Meagan Musseau is an interdisciplinary visual artist of Mi'kmaq and French ancestry from the community of Curling in the Bay of Islands, Newfoundland and Labrador––Elmastukwek, Ktaqmkuk territory of Mi'kma'ki. She works with customary art practices and new media, such as beadwork, basketry, land-based action and installation to explore memory, language, and the relationship between land and body, object and narrative. Musseau graduated with a BFA in Visual Art from Grenfell Campus Memorial University of Newfoundland and Labrador. She was a member of the Indigenous Emerging Artist Program 2015-16 on unceded Coast Salish territory and has participated in artist residencies both nationally and internationally, at such venues as; Banff Centre for Arts and Creativity, Alberta; Centre for Book and Paper Arts, Columbia College Chicago, Illinois, United States; University of Brighton Fine Art Printmaking, Brighton, England; and the National Artist Program, 2011 Canada Games, Halifax, Nova Scotia. Her work has been supported by awards such as the Emerging Artist Award, VANL-CARFAC (2018); Atlantic Canadian Emerging Artist Residency at the Banff Centre, the Hnatyshyn Foundation (2018); Aboriginal Arts Development Award, First Peoples’ Cultural Council (2016); and Corner Brook Emerging Artist of the Year (2013).

Rhayne Vermette
Following a very conscious departure from architectural academia, Rhayne Vermette (b. 1982, Notre Dame de Lourdes, Manitoba), figured a distinctive craft within the construction of images through film and photography. Primarily self-taught, and under the influence of post-war Italian architects, Vermette’s work is ignited by themes from the Decadent movement as well as notions of the indeterminate. Her artistic practice comes into focus through a volume of analogue moving images works exceeding over 20 short films. These films have screened at innumerable occasions including Images Film Festival, Jihlava International Film Festival, Festival du Nouveau Cinema, European Media Arts Festival, DOXA, Melbourne International Animation Festival, the Architecture Biennale, and so on …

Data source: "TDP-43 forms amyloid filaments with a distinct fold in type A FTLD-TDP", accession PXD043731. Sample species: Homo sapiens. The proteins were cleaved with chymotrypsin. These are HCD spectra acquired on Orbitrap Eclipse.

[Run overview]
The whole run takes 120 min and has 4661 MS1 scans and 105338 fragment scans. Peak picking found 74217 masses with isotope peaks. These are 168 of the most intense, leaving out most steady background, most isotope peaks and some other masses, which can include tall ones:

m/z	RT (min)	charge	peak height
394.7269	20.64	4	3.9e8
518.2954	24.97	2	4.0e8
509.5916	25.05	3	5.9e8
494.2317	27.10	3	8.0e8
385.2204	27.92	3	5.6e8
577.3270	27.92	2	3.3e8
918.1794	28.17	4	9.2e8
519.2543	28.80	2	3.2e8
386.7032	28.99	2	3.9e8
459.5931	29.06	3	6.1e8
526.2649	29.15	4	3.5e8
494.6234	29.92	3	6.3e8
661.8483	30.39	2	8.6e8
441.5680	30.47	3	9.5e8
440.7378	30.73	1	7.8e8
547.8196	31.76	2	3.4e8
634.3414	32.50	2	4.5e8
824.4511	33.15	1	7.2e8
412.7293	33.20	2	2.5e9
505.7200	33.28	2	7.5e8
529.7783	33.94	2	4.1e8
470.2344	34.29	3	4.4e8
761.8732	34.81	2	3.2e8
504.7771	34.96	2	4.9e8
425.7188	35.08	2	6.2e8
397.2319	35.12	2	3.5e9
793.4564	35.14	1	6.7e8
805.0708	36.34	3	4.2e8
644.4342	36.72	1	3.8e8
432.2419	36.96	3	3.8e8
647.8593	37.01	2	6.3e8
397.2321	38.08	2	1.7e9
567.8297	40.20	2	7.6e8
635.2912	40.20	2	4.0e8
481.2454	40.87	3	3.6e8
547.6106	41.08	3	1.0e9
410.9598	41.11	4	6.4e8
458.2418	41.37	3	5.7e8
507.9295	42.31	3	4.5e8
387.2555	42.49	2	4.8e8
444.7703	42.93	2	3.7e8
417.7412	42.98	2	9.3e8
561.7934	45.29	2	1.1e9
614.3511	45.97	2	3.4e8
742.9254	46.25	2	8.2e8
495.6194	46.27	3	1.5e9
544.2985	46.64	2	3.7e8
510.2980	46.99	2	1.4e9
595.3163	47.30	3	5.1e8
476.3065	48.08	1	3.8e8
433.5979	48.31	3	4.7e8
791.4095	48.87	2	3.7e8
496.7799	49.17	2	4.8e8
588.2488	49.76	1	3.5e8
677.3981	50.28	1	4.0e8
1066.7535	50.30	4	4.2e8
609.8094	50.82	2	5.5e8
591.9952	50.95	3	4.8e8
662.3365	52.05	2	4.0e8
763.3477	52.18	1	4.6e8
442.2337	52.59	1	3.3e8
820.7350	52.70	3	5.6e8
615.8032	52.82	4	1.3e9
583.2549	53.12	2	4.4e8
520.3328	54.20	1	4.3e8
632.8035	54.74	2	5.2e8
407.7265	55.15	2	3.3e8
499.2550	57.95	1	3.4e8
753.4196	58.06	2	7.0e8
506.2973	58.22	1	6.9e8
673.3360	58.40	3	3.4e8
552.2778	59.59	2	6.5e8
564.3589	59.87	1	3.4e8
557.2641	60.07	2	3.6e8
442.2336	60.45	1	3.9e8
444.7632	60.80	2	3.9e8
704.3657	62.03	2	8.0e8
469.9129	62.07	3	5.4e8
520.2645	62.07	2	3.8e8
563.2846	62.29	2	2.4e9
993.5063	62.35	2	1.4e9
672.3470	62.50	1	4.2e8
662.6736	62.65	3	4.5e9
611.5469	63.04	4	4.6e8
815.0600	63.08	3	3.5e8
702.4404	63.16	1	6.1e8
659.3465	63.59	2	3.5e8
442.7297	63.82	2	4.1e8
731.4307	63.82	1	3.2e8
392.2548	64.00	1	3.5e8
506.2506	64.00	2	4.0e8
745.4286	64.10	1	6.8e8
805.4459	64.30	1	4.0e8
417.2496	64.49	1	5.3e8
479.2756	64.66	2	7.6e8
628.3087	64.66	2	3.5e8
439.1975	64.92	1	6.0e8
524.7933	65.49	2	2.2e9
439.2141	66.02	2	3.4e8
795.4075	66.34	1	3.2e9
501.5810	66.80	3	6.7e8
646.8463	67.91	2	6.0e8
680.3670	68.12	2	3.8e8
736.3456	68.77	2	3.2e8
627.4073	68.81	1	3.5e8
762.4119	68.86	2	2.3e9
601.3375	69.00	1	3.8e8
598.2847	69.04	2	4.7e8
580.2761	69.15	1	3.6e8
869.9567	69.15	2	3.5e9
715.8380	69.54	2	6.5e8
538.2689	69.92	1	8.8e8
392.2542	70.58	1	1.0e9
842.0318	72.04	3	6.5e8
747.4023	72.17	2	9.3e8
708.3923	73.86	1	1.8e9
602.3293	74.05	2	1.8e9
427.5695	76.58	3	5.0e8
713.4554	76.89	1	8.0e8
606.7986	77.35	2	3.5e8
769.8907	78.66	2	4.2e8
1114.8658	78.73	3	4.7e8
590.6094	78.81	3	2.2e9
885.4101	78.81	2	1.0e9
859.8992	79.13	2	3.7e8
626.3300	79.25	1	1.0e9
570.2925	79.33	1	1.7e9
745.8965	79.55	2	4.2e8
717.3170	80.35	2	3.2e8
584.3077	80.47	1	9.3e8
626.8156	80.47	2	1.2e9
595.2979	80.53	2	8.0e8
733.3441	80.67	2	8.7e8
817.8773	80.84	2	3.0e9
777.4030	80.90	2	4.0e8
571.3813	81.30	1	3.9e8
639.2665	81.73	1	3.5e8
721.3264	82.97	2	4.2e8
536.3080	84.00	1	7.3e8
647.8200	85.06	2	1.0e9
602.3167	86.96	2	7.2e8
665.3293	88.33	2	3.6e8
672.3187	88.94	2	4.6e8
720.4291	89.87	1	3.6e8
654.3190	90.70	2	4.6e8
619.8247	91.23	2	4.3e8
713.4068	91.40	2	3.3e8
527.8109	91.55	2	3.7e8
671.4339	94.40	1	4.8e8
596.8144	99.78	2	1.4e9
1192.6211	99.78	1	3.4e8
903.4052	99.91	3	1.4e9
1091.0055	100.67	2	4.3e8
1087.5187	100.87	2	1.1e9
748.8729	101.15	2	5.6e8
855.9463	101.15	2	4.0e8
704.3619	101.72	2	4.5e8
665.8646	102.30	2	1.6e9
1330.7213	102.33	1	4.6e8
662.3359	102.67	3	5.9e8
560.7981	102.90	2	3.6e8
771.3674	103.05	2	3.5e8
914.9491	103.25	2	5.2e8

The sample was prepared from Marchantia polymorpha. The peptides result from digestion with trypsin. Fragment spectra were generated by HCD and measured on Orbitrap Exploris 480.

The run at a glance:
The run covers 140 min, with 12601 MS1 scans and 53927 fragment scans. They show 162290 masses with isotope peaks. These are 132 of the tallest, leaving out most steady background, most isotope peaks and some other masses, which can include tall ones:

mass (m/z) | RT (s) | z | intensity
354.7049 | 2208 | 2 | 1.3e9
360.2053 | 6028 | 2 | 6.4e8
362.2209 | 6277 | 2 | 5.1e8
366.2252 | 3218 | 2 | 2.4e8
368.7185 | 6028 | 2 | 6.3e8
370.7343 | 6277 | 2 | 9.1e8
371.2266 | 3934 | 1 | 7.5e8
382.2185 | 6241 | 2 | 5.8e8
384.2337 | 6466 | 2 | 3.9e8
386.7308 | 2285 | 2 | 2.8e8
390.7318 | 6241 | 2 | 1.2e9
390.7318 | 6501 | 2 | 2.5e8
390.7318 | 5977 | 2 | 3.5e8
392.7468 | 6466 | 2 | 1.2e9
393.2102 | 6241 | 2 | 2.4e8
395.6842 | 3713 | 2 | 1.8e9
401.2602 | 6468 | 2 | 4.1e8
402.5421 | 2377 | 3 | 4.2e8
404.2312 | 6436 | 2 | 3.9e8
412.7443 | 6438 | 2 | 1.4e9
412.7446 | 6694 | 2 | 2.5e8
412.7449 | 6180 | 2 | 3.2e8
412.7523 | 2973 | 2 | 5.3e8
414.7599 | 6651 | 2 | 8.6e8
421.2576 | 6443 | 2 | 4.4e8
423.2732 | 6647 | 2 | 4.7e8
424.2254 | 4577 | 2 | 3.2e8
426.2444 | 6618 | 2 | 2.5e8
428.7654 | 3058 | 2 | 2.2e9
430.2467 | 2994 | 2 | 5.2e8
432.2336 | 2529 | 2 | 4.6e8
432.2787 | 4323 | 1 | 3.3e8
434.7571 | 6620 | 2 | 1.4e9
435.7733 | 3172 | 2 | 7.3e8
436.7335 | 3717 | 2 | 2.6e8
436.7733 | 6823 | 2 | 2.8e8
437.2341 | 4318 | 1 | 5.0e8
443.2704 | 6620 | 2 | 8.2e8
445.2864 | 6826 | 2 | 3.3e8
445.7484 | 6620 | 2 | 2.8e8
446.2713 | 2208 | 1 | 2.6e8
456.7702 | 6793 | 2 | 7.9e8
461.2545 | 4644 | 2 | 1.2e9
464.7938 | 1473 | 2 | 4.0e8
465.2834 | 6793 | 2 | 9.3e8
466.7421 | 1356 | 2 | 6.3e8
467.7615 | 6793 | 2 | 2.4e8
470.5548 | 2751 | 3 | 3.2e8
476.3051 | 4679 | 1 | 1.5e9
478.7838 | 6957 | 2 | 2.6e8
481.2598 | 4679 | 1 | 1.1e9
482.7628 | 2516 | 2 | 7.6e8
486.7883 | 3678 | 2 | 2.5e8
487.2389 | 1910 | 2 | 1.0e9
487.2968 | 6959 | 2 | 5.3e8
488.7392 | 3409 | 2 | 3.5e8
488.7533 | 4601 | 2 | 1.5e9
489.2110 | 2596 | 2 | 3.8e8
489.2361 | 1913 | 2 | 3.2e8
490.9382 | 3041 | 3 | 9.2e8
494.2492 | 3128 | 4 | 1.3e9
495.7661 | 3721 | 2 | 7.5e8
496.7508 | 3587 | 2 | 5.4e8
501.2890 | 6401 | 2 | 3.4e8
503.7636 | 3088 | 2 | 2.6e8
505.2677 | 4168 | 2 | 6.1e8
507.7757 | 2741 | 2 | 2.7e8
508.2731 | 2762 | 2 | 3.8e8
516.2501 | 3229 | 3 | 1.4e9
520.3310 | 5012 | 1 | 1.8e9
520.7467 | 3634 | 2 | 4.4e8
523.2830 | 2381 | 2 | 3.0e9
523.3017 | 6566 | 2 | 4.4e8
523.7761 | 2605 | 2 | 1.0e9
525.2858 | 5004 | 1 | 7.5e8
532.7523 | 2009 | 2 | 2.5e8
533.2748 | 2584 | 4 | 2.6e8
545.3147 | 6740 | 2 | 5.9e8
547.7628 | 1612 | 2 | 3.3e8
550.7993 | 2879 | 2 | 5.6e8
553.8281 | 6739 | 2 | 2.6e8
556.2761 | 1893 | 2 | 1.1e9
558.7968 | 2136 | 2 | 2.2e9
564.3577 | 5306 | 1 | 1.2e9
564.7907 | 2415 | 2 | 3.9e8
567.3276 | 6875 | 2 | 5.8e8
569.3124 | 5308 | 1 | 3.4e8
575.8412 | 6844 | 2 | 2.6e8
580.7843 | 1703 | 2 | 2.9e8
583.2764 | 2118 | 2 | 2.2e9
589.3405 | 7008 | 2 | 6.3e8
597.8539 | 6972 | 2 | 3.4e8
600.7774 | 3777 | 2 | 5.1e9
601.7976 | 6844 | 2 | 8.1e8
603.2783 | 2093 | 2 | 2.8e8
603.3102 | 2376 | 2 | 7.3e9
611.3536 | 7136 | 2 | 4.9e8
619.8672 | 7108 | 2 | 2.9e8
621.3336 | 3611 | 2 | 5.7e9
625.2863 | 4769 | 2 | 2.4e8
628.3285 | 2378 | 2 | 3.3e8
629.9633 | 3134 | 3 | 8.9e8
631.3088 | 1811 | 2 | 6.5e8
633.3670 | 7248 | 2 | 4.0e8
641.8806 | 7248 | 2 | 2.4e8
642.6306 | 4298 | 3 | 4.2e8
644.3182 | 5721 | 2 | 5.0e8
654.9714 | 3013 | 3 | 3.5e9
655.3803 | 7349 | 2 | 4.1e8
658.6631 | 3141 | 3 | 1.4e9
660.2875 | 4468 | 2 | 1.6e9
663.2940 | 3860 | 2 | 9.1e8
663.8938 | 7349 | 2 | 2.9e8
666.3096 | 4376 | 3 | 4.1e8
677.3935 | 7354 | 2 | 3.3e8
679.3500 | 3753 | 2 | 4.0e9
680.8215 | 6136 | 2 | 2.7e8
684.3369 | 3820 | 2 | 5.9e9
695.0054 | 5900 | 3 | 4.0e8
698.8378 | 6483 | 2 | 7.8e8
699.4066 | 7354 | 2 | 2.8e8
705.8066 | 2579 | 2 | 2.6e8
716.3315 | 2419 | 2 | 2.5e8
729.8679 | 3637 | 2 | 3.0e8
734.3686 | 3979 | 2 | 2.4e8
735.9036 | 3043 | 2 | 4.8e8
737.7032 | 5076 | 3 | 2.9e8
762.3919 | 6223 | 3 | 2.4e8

Though treading the artistic landscape under the guise of a filmmaker, the ephemera from this practice is unconditionally instructed by a camouflaged contemporary art practice. Across this expanse, you will find spatial inquiries articulated through images sculpted at varying scales - from microscopic collages fixed onto individual 16mm cells to a flip of the mirror portraying vast landscapes or insipid spaces through 35mm still photography.

Rhayne lives and works in Winnipeg, Manitoba.


About the Curator:

Jennifer Smith is a Métis curator, writer and arts administrator in Winnipeg, Canada. Jennifer has been working in arts administration for ten years, and has worked for organizations such as the Costume Museum of Canada, the Manitoba Crafts Museum and Library, the Winnipeg Film Group, and currently at Video Pool Media Arts Centre. Jennifer is the President of the board for the Coalition of Canadian Independent Media Art Distributors that runs VUCAVU.com. She has curated exhibits and video programs for the Manitoba Craft Council, Video Pool Media Arts Centre, Open City Cinema, MAWA, and the Manitoba Crafts Museum and Library. Jennifer is the Indigenous Curator in Residence at aceartinc. from March to August 2018.


About aceartinc.:

aceartinc. is an Artist-Run Centre located in the Exchange District of Winnipeg, Canada. We were founded in 1983.

aceartinc. exhibits 5 major exhibitions a year by contemporary visual artists and we welcome submissions from all emerging contemporary artists and curators working in any media to our annual call for submission each August.

The gallery also runs several ongoing projects and hosts numerous one-offs; among other things we are the proud home of Flux Gallery and the Cartae Open School. This Artist Run Centre is passionate about the work being produced by contemporary artists and arts writers and critics in Canada and abroad. Many successful, well known and not so well known Canadian artists have shown work at ace early in their careers- we are an established (but not establishment) part of the unique ecosystem of Canadian contemporary art.

Image: still from When They Poison the Bogs we Will Still Braid Sweet Grass by Meagan Musseau


aceartinc.
2-290 McDermot Avenue, Winnipeg, Manitoba R3C 0T2
aceart.org
gallery@aceart.org
204.944.9763